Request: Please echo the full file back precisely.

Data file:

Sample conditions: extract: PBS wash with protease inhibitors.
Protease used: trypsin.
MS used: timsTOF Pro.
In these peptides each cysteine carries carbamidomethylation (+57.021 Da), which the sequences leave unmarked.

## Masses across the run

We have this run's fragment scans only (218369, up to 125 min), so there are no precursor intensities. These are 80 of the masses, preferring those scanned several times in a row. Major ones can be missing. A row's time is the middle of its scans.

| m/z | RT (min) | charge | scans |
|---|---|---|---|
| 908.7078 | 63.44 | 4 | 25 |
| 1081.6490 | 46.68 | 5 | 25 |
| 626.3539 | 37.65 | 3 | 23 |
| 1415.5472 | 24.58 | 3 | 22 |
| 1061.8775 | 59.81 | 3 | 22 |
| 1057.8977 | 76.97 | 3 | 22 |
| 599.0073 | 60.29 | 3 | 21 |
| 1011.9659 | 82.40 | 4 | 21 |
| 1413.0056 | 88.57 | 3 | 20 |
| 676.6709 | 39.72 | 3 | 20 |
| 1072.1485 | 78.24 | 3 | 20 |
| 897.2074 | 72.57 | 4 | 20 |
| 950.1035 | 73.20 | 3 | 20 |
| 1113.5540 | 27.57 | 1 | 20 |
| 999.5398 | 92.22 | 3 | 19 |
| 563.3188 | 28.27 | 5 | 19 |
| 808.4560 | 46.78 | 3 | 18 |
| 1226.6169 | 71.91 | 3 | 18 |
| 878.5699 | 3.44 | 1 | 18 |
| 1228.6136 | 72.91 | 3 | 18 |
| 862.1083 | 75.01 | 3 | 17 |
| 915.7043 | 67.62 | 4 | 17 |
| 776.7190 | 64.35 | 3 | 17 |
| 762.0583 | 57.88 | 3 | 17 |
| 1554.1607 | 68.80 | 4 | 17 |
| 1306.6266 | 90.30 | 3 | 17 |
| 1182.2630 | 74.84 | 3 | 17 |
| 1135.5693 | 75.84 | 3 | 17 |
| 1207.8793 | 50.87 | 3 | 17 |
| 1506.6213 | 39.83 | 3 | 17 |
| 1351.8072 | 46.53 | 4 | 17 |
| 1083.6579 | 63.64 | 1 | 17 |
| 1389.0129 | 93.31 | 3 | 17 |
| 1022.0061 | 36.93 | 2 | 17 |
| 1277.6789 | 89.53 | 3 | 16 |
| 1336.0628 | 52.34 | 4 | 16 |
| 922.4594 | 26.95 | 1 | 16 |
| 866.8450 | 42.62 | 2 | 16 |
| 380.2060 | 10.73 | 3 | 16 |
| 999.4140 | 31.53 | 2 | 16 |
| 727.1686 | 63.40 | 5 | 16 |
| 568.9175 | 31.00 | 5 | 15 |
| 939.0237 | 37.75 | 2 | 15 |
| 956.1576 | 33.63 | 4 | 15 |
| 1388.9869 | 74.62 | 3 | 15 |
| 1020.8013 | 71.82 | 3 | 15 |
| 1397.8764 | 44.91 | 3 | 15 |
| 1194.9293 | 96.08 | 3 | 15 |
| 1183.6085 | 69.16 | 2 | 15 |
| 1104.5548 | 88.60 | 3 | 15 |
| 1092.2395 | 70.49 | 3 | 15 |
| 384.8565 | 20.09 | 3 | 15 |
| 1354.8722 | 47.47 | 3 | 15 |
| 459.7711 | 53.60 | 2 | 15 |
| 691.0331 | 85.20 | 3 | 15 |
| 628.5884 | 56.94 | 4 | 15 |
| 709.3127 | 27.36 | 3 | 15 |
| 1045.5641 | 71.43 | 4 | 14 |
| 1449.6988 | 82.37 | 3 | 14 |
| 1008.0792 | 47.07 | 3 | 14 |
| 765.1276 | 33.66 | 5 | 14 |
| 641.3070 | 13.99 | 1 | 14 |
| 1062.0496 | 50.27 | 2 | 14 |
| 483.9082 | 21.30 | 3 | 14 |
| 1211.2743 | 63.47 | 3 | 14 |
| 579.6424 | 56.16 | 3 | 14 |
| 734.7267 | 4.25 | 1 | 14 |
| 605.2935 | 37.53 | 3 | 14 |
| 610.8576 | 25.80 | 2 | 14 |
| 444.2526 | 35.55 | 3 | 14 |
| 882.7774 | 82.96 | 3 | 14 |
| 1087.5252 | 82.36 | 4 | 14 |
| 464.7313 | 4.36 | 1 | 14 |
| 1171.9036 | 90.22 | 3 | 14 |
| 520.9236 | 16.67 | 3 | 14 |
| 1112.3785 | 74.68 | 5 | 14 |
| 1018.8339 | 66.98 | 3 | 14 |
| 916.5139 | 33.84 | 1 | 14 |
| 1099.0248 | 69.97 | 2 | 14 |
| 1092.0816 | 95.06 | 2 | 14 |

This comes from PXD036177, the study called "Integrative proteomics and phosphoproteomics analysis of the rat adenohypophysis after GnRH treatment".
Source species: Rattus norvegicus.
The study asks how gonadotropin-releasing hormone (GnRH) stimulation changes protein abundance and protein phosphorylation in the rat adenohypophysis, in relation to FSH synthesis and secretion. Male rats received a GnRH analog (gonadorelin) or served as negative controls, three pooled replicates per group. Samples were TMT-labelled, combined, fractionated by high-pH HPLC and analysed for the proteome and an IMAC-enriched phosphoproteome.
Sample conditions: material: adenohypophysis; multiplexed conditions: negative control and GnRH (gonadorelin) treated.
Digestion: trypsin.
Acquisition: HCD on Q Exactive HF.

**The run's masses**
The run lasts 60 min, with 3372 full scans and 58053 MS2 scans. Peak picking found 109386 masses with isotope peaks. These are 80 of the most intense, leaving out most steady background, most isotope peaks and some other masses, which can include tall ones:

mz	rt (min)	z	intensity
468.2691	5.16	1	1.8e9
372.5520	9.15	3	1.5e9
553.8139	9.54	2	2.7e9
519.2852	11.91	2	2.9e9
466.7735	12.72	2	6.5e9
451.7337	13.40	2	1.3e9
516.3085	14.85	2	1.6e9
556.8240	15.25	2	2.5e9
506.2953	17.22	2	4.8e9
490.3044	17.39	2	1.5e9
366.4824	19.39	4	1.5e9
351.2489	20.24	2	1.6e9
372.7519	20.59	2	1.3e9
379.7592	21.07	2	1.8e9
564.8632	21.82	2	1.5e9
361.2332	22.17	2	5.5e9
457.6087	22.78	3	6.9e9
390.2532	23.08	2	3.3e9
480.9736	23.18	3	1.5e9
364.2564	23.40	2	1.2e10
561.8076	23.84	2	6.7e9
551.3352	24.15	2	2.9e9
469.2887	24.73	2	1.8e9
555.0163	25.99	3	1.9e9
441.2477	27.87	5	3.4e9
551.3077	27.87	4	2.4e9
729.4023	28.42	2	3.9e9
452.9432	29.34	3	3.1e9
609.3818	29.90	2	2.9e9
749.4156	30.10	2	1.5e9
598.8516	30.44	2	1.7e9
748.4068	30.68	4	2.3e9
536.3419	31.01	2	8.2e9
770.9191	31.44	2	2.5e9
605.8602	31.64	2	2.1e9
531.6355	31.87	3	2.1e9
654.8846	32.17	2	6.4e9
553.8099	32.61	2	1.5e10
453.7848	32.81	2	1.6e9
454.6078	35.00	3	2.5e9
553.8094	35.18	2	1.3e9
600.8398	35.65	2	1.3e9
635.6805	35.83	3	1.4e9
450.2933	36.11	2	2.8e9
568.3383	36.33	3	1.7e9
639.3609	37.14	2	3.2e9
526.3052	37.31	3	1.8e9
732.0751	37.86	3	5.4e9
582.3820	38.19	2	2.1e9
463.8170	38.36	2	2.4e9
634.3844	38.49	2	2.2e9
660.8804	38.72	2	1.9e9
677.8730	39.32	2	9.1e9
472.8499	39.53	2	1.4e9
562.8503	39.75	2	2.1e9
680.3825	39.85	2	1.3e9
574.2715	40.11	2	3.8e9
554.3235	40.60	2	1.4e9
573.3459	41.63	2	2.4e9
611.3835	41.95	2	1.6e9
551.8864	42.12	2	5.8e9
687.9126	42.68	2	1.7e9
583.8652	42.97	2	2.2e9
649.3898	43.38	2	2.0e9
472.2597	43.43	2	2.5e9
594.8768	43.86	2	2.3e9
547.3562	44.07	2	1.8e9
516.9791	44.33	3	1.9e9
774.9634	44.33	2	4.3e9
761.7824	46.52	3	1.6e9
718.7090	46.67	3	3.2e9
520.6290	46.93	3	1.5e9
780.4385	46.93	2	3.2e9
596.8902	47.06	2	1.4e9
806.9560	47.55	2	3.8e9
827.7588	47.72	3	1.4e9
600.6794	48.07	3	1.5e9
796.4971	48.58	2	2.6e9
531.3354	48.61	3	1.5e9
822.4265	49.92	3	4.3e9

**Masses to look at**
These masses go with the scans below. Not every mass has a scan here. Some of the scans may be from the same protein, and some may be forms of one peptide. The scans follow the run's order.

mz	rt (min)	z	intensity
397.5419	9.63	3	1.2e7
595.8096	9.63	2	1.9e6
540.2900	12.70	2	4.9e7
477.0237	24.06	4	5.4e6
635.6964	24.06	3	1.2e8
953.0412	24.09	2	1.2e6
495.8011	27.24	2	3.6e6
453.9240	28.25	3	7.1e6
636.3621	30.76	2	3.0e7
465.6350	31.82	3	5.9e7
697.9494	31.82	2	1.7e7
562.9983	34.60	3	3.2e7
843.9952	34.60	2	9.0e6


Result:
Sample conditions: extract: PBS wash with protease inhibitors.
Protease used: trypsin.
MS used: timsTOF Pro.
In these peptides each cysteine carries carbamidomethylation (+57.021 Da), which the sequences leave unmarked.

## Masses across the run

We have this run's fragment scans only (218369, up to 125 min), so there are no precursor intensities. These are 80 of the masses, preferring those scanned several times in a row. Major ones can be missing. A row's time is the middle of its scans.

| m/z | RT (min) | charge | scans |
|---|---|---|---|
| 908.7078 | 63.44 | 4 | 25 |
| 1081.6490 | 46.68 | 5 | 25 |
| 626.3539 | 37.65 | 3 | 23 |
| 1415.5472 | 24.58 | 3 | 22 |
| 1061.8775 | 59.81 | 3 | 22 |
| 1057.8977 | 76.97 | 3 | 22 |
| 599.0073 | 60.29 | 3 | 21 |
| 1011.9659 | 82.40 | 4 | 21 |
| 1413.0056 | 88.57 | 3 | 20 |
| 676.6709 | 39.72 | 3 | 20 |
| 1072.1485 | 78.24 | 3 | 20 |
| 897.2074 | 72.57 | 4 | 20 |
| 950.1035 | 73.20 | 3 | 20 |
| 1113.5540 | 27.57 | 1 | 20 |
| 999.5398 | 92.22 | 3 | 19 |
| 563.3188 | 28.27 | 5 | 19 |
| 808.4560 | 46.78 | 3 | 18 |
| 1226.6169 | 71.91 | 3 | 18 |
| 878.5699 | 3.44 | 1 | 18 |
| 1228.6136 | 72.91 | 3 | 18 |
| 862.1083 | 75.01 | 3 | 17 |
| 915.7043 | 67.62 | 4 | 17 |
| 776.7190 | 64.35 | 3 | 17 |
| 762.0583 | 57.88 | 3 | 17 |
| 1554.1607 | 68.80 | 4 | 17 |
| 1306.6266 | 90.30 | 3 | 17 |
| 1182.2630 | 74.84 | 3 | 17 |
| 1135.5693 | 75.84 | 3 | 17 |
| 1207.8793 | 50.87 | 3 | 17 |
| 1506.6213 | 39.83 | 3 | 17 |
| 1351.8072 | 46.53 | 4 | 17 |
| 1083.6579 | 63.64 | 1 | 17 |
| 1389.0129 | 93.31 | 3 | 17 |
| 1022.0061 | 36.93 | 2 | 17 |
| 1277.6789 | 89.53 | 3 | 16 |
| 1336.0628 | 52.34 | 4 | 16 |
| 922.4594 | 26.95 | 1 | 16 |
| 866.8450 | 42.62 | 2 | 16 |
| 380.2060 | 10.73 | 3 | 16 |
| 999.4140 | 31.53 | 2 | 16 |
| 727.1686 | 63.40 | 5 | 16 |
| 568.9175 | 31.00 | 5 | 15 |
| 939.0237 | 37.75 | 2 | 15 |
| 956.1576 | 33.63 | 4 | 15 |
| 1388.9869 | 74.62 | 3 | 15 |
| 1020.8013 | 71.82 | 3 | 15 |
| 1397.8764 | 44.91 | 3 | 15 |
| 1194.9293 | 96.08 | 3 | 15 |
| 1183.6085 | 69.16 | 2 | 15 |
| 1104.5548 | 88.60 | 3 | 15 |
| 1092.2395 | 70.49 | 3 | 15 |
| 384.8565 | 20.09 | 3 | 15 |
| 1354.8722 | 47.47 | 3 | 15 |
| 459.7711 | 53.60 | 2 | 15 |
| 691.0331 | 85.20 | 3 | 15 |
| 628.5884 | 56.94 | 4 | 15 |
| 709.3127 | 27.36 | 3 | 15 |
| 1045.5641 | 71.43 | 4 | 14 |
| 1449.6988 | 82.37 | 3 | 14 |
| 1008.0792 | 47.07 | 3 | 14 |
| 765.1276 | 33.66 | 5 | 14 |
| 641.3070 | 13.99 | 1 | 14 |
| 1062.0496 | 50.27 | 2 | 14 |
| 483.9082 | 21.30 | 3 | 14 |
| 1211.2743 | 63.47 | 3 | 14 |
| 579.6424 | 56.16 | 3 | 14 |
| 734.7267 | 4.25 | 1 | 14 |
| 605.2935 | 37.53 | 3 | 14 |
| 610.8576 | 25.80 | 2 | 14 |
| 444.2526 | 35.55 | 3 | 14 |
| 882.7774 | 82.96 | 3 | 14 |
| 1087.5252 | 82.36 | 4 | 14 |
| 464.7313 | 4.36 | 1 | 14 |
| 1171.9036 | 90.22 | 3 | 14 |
| 520.9236 | 16.67 | 3 | 14 |
| 1112.3785 | 74.68 | 5 | 14 |
| 1018.8339 | 66.98 | 3 | 14 |
| 916.5139 | 33.84 | 1 | 14 |
| 1099.0248 | 69.97 | 2 | 14 |
| 1092.0816 | 95.06 | 2 | 14 |

This comes from PXD036177, the study called "Integrative proteomics and phosphoproteomics analysis of the rat adenohypophysis after GnRH treatment".
Source species: Rattus norvegicus.
The study asks how gonadotropin-releasing hormone (GnRH) stimulation changes protein abundance and protein phosphorylation in the rat adenohypophysis, in relation to FSH synthesis and secretion. Male rats received a GnRH analog (gonadorelin) or served as negative controls, three pooled replicates per group. Samples were TMT-labelled, combined, fractionated by high-pH HPLC and analysed for the proteome and an IMAC-enriched phosphoproteome.
Sample conditions: material: adenohypophysis; multiplexed conditions: negative control and GnRH (gonadorelin) treated.
Digestion: trypsin.
Acquisition: HCD on Q Exactive HF.

**The run's masses**
The run lasts 60 min, with 3372 full scans and 58053 MS2 scans. Peak picking found 109386 masses with isotope peaks. These are 80 of the most intense, leaving out most steady background, most isotope peaks and some other masses, which can include tall ones:

mz	rt (min)	z	intensity
468.2691	5.16	1	1.8e9
372.5520	9.15	3	1.5e9
553.8139	9.54	2	2.7e9
519.2852	11.91	2	2.9e9
466.7735	12.72	2	6.5e9
451.7337	13.40	2	1.3e9
516.3085	14.85	2	1.6e9
556.8240	15.25	2	2.5e9
506.2953	17.22	2	4.8e9
490.3044	17.39	2	1.5e9
366.4824	19.39	4	1.5e9
351.2489	20.24	2	1.6e9
372.7519	20.59	2	1.3e9
379.7592	21.07	2	1.8e9
564.8632	21.82	2	1.5e9
361.2332	22.17	2	5.5e9
457.6087	22.78	3	6.9e9
390.2532	23.08	2	3.3e9
480.9736	23.18	3	1.5e9
364.2564	23.40	2	1.2e10
561.8076	23.84	2	6.7e9
551.3352	24.15	2	2.9e9
469.2887	24.73	2	1.8e9
555.0163	25.99	3	1.9e9
441.2477	27.87	5	3.4e9
551.3077	27.87	4	2.4e9
729.4023	28.42	2	3.9e9
452.9432	29.34	3	3.1e9
609.3818	29.90	2	2.9e9
749.4156	30.10	2	1.5e9
598.8516	30.44	2	1.7e9
748.4068	30.68	4	2.3e9
536.3419	31.01	2	8.2e9
770.9191	31.44	2	2.5e9
605.8602	31.64	2	2.1e9
531.6355	31.87	3	2.1e9
654.8846	32.17	2	6.4e9
553.8099	32.61	2	1.5e10
453.7848	32.81	2	1.6e9
454.6078	35.00	3	2.5e9
553.8094	35.18	2	1.3e9
600.8398	35.65	2	1.3e9
635.6805	35.83	3	1.4e9
450.2933	36.11	2	2.8e9
568.3383	36.33	3	1.7e9
639.3609	37.14	2	3.2e9
526.3052	37.31	3	1.8e9
732.0751	37.86	3	5.4e9
582.3820	38.19	2	2.1e9
463.8170	38.36	2	2.4e9
634.3844	38.49	2	2.2e9
660.8804	38.72	2	1.9e9
677.8730	39.32	2	9.1e9
472.8499	39.53	2	1.4e9
562.8503	39.75	2	2.1e9
680.3825	39.85	2	1.3e9
574.2715	40.11	2	3.8e9
554.3235	40.60	2	1.4e9
573.3459	41.63	2	2.4e9
611.3835	41.95	2	1.6e9
551.8864	42.12	2	5.8e9
687.9126	42.68	2	1.7e9
583.8652	42.97	2	2.2e9
649.3898	43.38	2	2.0e9
472.2597	43.43	2	2.5e9
594.8768	43.86	2	2.3e9
547.3562	44.07	2	1.8e9
516.9791	44.33	3	1.9e9
774.9634	44.33	2	4.3e9
761.7824	46.52	3	1.6e9
718.7090	46.67	3	3.2e9
520.6290	46.93	3	1.5e9
780.4385	46.93	2	3.2e9
596.8902	47.06	2	1.4e9
806.9560	47.55	2	3.8e9
827.7588	47.72	3	1.4e9
600.6794	48.07	3	1.5e9
796.4971	48.58	2	2.6e9
531.3354	48.61	3	1.5e9
822.4265	49.92	3	4.3e9

**Masses to look at**
These masses go with the scans below. Not every mass has a scan here. Some of the scans may be from the same protein, and some may be forms of one peptide. The scans follow the run's order.

mz	rt (min)	z	intensity
397.5419	9.63	3	1.2e7
595.8096	9.63	2	1.9e6
540.2900	12.70	2	4.9e7
477.0237	24.06	4	5.4e6
635.6964	24.06	3	1.2e8
953.0412	24.09	2	1.2e6
495.8011	27.24	2	3.6e6
453.9240	28.25	3	7.1e6
636.3621	30.76	2	3.0e7
465.6350	31.82	3	5.9e7
697.9494	31.82	2	1.7e7
562.9983	34.60	3	3.2e7
843.9952	34.60	2	9.0e6